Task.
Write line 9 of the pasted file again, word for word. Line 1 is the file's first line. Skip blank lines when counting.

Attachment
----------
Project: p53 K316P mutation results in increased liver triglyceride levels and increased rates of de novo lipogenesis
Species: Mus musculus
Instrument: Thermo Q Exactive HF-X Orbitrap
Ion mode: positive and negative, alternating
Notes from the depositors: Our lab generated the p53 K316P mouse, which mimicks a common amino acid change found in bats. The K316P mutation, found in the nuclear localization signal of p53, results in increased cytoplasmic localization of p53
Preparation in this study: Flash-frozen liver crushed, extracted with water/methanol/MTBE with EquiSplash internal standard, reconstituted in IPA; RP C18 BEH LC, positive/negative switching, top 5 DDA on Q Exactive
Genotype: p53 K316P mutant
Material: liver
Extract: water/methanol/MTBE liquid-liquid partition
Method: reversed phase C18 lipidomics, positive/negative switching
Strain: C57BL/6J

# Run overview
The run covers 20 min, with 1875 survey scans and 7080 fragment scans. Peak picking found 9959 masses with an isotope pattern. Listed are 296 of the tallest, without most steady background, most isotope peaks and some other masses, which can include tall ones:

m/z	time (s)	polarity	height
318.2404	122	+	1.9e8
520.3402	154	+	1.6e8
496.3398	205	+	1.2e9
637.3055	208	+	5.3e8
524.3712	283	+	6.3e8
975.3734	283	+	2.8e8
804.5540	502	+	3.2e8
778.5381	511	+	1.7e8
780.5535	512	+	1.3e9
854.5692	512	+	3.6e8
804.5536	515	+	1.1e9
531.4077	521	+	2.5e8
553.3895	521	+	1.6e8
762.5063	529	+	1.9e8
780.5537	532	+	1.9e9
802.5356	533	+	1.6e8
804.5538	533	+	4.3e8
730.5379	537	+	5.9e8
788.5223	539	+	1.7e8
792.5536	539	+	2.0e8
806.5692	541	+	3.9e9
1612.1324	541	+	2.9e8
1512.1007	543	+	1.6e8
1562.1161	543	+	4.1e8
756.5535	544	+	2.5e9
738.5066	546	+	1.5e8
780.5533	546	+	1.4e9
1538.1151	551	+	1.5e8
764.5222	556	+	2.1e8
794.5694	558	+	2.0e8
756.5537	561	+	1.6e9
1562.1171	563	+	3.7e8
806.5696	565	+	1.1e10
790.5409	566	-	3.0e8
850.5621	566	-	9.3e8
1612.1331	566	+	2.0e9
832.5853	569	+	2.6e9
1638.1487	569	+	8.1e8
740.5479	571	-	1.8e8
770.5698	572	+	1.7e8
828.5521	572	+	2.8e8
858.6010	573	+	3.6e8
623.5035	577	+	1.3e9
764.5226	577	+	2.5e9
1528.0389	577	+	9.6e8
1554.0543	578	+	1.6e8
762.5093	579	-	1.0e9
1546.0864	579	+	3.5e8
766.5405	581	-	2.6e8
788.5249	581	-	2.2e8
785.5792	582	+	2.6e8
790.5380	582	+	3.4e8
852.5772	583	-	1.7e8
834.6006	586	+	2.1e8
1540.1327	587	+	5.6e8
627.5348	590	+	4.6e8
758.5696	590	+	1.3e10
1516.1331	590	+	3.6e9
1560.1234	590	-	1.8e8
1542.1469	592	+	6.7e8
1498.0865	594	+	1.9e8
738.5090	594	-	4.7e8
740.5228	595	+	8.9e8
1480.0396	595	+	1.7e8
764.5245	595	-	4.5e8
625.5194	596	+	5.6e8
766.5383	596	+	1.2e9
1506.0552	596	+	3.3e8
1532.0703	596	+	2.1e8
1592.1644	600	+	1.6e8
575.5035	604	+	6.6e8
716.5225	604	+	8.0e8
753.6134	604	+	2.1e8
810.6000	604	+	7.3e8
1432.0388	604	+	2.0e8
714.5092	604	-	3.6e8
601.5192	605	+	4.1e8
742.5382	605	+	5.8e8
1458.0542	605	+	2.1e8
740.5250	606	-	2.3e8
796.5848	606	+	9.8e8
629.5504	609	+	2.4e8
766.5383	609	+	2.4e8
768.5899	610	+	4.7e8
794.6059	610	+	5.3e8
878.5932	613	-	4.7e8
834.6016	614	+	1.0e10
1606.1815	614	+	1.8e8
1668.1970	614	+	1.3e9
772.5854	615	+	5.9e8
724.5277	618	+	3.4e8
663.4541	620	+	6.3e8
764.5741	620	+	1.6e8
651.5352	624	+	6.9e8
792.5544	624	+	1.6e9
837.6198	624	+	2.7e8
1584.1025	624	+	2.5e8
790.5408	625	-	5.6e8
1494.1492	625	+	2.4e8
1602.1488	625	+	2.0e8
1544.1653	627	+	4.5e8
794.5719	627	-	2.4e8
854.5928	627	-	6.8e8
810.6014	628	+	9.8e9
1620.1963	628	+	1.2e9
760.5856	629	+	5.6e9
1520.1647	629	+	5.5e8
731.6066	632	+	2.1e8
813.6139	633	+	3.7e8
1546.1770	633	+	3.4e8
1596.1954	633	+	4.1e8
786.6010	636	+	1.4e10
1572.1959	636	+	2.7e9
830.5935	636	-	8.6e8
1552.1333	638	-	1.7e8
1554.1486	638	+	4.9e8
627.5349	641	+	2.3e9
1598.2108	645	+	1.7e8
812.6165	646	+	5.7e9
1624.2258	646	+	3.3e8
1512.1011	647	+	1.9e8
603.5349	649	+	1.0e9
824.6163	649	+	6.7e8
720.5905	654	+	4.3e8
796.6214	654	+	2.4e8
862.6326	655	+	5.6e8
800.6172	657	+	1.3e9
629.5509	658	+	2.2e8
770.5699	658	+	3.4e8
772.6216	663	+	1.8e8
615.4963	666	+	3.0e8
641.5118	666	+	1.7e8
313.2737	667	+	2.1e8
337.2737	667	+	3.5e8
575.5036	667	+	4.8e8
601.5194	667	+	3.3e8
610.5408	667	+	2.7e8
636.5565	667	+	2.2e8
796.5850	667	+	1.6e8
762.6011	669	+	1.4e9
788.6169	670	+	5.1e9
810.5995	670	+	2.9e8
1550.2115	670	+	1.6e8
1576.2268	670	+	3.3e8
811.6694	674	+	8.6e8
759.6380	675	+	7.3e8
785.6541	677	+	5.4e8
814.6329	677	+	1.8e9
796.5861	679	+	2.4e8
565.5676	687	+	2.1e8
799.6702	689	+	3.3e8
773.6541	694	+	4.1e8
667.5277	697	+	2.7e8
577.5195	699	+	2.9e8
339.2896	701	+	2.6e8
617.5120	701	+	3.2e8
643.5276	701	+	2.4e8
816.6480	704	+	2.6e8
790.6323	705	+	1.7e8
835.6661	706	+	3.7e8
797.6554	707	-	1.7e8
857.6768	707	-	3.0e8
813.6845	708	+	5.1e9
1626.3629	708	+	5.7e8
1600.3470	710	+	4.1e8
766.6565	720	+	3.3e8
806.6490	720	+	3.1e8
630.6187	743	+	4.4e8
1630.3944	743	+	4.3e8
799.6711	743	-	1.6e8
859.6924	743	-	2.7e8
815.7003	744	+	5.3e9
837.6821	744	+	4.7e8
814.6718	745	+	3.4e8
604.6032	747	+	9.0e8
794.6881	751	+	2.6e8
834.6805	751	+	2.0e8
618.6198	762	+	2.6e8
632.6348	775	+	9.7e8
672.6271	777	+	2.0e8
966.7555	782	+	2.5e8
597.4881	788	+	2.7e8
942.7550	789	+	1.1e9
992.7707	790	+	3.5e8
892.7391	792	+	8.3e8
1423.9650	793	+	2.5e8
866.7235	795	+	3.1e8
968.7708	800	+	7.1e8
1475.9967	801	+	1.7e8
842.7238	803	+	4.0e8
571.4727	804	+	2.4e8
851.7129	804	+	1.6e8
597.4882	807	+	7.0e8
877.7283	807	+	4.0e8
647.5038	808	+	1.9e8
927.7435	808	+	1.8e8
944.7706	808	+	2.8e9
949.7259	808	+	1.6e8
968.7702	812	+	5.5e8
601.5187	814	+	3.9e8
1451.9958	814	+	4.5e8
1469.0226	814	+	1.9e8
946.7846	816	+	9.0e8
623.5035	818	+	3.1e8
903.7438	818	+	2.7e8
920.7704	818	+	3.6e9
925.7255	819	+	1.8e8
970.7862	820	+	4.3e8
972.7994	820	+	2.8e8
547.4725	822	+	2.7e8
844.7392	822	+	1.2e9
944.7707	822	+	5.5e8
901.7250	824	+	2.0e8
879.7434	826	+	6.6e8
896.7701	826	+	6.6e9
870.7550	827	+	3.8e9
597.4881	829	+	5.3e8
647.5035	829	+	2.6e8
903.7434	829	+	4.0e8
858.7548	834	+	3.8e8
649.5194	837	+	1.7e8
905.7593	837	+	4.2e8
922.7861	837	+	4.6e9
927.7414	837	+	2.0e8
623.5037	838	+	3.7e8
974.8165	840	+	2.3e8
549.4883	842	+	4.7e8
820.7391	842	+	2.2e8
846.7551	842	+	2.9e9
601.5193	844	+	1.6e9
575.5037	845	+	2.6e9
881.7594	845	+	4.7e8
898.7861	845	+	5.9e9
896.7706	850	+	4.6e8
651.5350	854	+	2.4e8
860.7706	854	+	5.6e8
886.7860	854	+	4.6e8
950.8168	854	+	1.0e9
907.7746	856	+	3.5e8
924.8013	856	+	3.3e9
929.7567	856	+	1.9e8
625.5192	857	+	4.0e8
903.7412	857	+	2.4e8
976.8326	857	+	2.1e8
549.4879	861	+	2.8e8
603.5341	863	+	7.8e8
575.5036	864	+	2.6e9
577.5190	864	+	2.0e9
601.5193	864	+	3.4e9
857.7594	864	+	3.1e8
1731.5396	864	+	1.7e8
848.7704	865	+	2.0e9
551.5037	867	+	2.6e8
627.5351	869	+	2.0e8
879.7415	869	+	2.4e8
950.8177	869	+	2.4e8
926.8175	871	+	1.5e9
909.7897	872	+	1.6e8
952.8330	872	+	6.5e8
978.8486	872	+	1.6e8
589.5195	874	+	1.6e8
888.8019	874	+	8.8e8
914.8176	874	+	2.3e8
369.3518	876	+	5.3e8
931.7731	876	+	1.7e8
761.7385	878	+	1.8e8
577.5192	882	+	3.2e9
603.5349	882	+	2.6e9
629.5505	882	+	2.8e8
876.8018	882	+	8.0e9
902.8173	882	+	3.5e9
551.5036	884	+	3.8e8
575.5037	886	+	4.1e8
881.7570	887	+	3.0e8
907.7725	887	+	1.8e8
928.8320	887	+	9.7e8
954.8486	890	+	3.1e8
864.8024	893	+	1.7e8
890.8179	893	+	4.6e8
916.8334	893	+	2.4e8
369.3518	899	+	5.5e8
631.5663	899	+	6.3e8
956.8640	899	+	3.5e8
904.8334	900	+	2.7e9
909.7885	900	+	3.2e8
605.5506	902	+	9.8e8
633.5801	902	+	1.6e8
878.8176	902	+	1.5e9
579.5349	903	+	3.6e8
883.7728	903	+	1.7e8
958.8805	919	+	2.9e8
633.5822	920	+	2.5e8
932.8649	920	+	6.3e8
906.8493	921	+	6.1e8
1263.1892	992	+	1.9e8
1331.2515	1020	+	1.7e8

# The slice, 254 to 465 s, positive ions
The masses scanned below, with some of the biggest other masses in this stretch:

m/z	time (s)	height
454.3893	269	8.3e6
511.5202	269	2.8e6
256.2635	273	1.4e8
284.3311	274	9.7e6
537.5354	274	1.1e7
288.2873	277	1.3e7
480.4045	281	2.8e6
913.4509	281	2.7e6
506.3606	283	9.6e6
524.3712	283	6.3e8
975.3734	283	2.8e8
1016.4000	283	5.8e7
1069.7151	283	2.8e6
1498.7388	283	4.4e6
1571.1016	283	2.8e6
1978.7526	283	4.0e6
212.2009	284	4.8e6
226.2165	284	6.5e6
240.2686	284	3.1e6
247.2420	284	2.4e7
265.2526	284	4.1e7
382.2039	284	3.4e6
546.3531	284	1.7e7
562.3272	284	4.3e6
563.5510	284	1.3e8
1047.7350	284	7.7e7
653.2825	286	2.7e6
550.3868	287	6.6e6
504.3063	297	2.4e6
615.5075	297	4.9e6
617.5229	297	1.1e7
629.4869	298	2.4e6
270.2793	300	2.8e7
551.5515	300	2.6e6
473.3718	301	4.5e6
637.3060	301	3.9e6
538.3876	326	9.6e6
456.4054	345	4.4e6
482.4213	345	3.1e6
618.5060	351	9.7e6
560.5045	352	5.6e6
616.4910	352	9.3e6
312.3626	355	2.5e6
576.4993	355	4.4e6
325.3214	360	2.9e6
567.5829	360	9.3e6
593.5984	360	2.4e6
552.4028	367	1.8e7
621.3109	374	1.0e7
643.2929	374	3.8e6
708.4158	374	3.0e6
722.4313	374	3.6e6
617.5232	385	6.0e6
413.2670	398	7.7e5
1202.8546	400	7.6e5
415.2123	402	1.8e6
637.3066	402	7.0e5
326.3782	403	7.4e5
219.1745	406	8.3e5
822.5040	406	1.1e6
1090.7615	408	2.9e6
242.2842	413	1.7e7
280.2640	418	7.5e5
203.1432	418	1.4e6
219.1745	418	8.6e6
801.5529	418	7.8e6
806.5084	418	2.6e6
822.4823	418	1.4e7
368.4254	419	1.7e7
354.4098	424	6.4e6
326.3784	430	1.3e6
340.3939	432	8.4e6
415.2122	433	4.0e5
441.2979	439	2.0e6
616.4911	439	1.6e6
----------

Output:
Extract: water/methanol/MTBE liquid-liquid partition